Walter Molano | Keep on trucking
Only a year ago, financial newspapers were running stories about the demise of truck drivers.
Technological advances in artificial intelligence, or AI, were leading to driverless cars, and pundits were warning that the changes would soon move into freight transportation. There were news stories that driverless trucks were already being tested in rural areas of Nevada.
However, for an industry that is in the process of obsolesce, times could never be better for truck drivers. In a period when wages are stagnating across the United States, truckers saw an increase of 15 per cent last year. Some truckers are making upwards of US$120,000 per year, and the industry average is US$86,000. Young recruits are being offered US$5,000 signing bonuses and promises of generous health benefits and pension plans.
Three major forces are shaping the industry. The first is demographic. The baby boom, which began 65 years ago, is moving into retirement, and millennials are not showing much interest in getting behind the steering wheel of an 18-wheeler. Long hours, monotonous conditions and extended time away from home are not very appealing to the instant-gratification Xbox generation.
The second force shaping the industry is Amazon. The meteoric rise of online retailing has led to a similar jump in the demand for trucks. Approximately 73 per cent of the goods sold in the US are shipped through the trucking transportation system.
The third factor is the fracking. Hydraulic fracking requires massive amounts of water and sand that needs to be moved in and out of drill sites, as well as the hydrocarbon liquids that need to be processed once they are extracted.
All of these factors are further complicated by the decline in immigration, which typically provides an ample supply of low-skilled and low-paid workers. Trucking costs are soaring, up six per cent last year.
Initially, many companies were absorbing the costs. Last quarter, General Mills reported a decline in profits due to higher transportation costs. Nevertheless, the increases will soon make their way to the final consumer and this will take the form of higher inflation.
The problems in the trucking industry are not relegated to the United States.
Brazil just provided proof of the importance of the sector. A week-long truckers' strike brought the country to its knees. Highways were clogged as drivers blocked major thoroughfares. Cities saw food and fuel shortages. The strike shaved about three-quarters of a point off this year's GDP growth. As a result, the Brazilian economy will probably grow only 1.4 per cent y/y.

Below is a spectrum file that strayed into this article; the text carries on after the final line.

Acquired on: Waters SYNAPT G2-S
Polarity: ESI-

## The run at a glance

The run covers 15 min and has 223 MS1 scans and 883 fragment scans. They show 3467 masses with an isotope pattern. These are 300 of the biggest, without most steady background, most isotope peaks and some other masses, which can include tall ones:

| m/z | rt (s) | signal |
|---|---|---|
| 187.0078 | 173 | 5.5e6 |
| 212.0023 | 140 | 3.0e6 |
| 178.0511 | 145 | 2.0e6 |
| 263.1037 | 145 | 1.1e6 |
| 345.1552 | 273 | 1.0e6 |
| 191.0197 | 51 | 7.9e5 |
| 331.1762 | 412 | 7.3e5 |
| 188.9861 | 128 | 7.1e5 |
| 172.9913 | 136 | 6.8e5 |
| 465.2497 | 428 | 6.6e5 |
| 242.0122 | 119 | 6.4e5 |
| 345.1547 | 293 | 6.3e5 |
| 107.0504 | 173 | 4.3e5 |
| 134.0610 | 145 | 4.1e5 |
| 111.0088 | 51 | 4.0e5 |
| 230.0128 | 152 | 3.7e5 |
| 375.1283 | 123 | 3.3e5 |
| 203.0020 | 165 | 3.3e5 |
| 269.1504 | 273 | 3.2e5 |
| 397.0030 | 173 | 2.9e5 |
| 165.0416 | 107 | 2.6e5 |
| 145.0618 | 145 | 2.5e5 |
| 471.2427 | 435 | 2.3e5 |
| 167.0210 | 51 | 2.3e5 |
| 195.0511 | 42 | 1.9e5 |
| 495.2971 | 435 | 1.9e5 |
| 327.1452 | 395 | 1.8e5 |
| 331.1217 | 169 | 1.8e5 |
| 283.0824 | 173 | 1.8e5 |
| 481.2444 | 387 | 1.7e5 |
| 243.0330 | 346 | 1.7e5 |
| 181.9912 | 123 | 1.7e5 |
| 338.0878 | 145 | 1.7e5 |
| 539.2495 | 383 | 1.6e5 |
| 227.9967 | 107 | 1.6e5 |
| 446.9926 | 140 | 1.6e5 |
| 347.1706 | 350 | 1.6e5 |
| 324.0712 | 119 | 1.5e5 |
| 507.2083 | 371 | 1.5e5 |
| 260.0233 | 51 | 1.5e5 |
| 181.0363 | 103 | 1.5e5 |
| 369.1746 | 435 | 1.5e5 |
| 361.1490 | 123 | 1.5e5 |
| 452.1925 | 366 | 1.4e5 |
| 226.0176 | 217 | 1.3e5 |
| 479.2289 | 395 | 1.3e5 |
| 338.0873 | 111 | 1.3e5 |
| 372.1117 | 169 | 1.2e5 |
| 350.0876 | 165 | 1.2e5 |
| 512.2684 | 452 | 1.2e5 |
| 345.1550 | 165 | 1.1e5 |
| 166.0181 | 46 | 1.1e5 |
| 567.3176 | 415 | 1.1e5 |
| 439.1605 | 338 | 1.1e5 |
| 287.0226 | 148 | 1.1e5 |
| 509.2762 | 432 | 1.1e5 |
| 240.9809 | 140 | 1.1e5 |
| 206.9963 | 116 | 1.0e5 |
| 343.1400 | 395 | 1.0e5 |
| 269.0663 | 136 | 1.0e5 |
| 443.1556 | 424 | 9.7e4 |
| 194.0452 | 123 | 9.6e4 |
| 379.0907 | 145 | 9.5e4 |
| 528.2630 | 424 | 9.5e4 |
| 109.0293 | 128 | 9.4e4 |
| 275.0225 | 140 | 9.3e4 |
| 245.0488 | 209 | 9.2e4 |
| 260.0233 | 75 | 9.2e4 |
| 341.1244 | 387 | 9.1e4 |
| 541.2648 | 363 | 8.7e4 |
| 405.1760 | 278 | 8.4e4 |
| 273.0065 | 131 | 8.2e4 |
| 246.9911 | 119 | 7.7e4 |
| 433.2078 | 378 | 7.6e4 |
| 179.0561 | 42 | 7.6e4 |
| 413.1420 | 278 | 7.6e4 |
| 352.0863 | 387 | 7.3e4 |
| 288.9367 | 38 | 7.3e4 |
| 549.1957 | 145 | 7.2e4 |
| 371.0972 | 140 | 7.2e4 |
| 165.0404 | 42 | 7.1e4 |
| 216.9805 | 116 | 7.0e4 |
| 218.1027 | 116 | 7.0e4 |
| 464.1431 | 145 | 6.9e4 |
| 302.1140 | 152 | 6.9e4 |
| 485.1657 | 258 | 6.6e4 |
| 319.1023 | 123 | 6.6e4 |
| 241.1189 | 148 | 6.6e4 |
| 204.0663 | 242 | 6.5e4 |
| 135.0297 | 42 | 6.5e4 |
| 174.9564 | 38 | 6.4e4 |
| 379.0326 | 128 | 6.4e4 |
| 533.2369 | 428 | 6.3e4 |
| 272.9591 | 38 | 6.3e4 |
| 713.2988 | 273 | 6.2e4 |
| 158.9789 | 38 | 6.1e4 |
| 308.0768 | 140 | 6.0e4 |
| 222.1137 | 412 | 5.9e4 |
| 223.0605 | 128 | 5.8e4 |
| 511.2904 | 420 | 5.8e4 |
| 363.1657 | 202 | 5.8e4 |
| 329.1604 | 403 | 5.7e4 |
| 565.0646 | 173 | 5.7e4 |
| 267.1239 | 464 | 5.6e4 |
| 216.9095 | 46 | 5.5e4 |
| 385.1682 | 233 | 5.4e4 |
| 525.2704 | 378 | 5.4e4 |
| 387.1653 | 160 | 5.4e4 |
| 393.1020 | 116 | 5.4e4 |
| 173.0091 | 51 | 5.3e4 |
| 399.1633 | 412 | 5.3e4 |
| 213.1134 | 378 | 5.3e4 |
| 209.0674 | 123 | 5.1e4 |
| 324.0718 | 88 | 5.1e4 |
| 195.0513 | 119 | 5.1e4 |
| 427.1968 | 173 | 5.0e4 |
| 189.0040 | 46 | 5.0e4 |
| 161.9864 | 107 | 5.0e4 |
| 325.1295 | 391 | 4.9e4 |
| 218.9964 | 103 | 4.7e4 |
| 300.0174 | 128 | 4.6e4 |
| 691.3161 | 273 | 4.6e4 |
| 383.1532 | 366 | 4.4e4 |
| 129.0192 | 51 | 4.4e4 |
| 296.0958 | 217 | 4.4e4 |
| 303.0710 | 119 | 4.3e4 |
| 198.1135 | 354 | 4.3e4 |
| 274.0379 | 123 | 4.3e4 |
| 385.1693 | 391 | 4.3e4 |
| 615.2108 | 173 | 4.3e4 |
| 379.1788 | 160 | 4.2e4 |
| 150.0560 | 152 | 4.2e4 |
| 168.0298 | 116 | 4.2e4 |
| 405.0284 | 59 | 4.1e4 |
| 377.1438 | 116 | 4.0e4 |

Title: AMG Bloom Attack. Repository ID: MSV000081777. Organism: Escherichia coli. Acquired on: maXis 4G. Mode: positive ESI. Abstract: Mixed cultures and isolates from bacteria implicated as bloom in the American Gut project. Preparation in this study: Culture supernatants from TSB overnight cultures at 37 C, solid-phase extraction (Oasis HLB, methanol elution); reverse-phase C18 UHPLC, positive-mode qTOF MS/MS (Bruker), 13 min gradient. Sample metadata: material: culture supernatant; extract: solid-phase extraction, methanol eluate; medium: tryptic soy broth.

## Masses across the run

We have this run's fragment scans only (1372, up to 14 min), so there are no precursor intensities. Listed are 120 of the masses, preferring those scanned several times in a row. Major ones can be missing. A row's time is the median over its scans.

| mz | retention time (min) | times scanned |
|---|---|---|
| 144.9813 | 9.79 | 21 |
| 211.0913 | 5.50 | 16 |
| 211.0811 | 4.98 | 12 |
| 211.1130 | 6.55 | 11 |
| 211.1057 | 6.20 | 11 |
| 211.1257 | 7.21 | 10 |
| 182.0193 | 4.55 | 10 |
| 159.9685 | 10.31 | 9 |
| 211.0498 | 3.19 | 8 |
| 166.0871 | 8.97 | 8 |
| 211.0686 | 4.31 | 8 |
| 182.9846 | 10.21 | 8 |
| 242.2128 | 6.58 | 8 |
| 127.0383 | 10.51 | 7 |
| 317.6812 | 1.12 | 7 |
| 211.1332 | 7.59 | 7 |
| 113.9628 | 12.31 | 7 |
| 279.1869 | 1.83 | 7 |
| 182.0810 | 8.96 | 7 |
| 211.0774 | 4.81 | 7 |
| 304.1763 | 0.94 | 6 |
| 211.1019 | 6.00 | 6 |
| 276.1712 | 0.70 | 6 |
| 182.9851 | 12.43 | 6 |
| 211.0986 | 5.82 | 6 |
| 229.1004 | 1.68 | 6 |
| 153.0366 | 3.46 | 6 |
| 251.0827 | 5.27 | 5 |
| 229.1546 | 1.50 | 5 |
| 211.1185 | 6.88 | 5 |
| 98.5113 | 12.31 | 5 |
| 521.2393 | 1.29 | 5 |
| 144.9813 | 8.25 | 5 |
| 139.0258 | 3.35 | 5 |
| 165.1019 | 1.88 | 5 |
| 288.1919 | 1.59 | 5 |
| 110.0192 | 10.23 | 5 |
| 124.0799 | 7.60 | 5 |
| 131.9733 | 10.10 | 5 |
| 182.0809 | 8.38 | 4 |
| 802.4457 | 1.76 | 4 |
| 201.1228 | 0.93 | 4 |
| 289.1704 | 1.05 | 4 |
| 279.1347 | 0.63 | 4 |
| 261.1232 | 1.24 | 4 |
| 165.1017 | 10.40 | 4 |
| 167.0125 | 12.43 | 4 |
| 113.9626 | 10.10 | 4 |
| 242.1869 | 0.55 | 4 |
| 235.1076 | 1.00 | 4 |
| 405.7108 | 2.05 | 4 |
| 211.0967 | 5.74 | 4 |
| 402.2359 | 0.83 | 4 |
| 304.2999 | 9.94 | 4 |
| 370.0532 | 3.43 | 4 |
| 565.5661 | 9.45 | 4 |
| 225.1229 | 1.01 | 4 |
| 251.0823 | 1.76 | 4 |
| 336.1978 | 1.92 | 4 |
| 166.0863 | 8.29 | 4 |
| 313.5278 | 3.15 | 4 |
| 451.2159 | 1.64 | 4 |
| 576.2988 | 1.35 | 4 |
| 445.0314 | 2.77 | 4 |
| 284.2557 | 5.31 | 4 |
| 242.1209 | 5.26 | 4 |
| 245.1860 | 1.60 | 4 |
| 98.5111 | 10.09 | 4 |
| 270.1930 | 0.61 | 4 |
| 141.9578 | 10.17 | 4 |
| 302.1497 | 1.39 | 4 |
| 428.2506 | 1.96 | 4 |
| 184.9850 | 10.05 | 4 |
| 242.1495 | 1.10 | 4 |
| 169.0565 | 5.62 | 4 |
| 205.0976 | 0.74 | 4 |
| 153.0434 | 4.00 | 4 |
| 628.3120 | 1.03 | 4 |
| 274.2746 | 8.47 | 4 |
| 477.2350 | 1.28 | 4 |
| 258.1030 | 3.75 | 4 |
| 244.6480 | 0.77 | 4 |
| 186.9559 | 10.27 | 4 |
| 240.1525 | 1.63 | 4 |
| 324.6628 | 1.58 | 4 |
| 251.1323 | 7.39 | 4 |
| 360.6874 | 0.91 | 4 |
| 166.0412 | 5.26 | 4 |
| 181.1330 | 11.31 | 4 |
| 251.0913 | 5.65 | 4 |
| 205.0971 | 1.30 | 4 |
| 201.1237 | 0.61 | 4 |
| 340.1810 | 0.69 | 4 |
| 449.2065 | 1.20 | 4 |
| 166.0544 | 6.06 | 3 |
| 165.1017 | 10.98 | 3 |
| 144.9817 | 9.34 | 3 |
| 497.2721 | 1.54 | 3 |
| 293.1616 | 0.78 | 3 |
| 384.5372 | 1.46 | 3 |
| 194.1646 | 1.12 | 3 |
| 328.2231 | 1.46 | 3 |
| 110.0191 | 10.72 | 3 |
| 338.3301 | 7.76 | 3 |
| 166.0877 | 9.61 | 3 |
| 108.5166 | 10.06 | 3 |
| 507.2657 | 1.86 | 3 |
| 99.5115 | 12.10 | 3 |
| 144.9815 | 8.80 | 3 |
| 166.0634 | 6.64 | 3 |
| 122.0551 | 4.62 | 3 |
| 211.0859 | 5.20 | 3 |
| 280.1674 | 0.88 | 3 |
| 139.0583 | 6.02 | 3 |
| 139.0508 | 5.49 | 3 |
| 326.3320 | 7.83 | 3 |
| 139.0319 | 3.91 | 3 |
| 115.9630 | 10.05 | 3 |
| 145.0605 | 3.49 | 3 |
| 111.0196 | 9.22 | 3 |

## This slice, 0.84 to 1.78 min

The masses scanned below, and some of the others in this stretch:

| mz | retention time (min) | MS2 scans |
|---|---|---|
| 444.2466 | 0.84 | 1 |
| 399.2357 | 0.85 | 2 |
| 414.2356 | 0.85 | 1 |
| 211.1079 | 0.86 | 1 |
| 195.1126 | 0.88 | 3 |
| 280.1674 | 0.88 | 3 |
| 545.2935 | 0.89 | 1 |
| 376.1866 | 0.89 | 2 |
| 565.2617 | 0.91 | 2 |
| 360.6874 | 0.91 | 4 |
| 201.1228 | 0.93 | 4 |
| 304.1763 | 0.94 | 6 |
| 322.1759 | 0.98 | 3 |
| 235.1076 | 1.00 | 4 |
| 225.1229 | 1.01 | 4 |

Major political impact
The strike also had a major political impact. Not only did President Temer have to give in to the truckers' demands, Pedro Parente, the highly effective CEO of Petrobras, was forced to step down. Moreover, it pushed the electorate towards the political right. There were calls for military intervention, and the popularity of right-wing candidate, Jair Bolsonaro, saw a boost.
The success of the Brazilian strike was not lost on its southern neighbour. The Argentine truckers union, the CGT, led by its militant and pugnacious leader, Hugo Moyano, announced a similar work stoppage on June 14.
Such an event will be very disruptive to the Argentine economy, which is already suffering from a steep fiscal adjustment. GDP growth for this year has been revised down to 1.3 per cent y/y. A major strike will also send consumer prices higher. Inflation, which was initially expected to end the year close to 15 per cent, will most likely be twice as high.
A truckers' strike would most likely send the number over the 30 per cent mark. It will also heighten the political tension in Argentina.
The CGT is an integral part of the Peronist Party, and the strike will help bolster the political opposition against President Macri.
Truckers are having a very important impact across the developed and developing world. It was only a matter of time until the major demographic changes that have been affecting most of the developed world would translate into higher inflation. It seems that the principal conduit has become transportation.
Even though commentators were heralding the demise of the truck driver, the opposite happened. Two economic innovations, online retailing and fracking, unexpectedly raised the demand for truck drivers, and this manifested itself into higher shipping costs.
In the developing world, the band-aid solution to the financial woes facing state-owned oil companies in the aftermath of the 2014 collapse in global oil prices was to pass the cost of the adjustment on to the local consumer. This was seen in Argentina - YPF; Brazil - Petrobras; and Mexico - Pemex.
As a result, most of these countries saw gasolene and diesel prices that were higher than in the US and most other developed countries. Yet, Brazilian truckers were the first to revolt, and the Argentines will soon follow - which will lead to new political and fiscal problems.
Beware the truckers, because they have become a virulent global economic force.
- Dr Walter T. Molano is a managing partner and the head of research at BCP Securities LLC.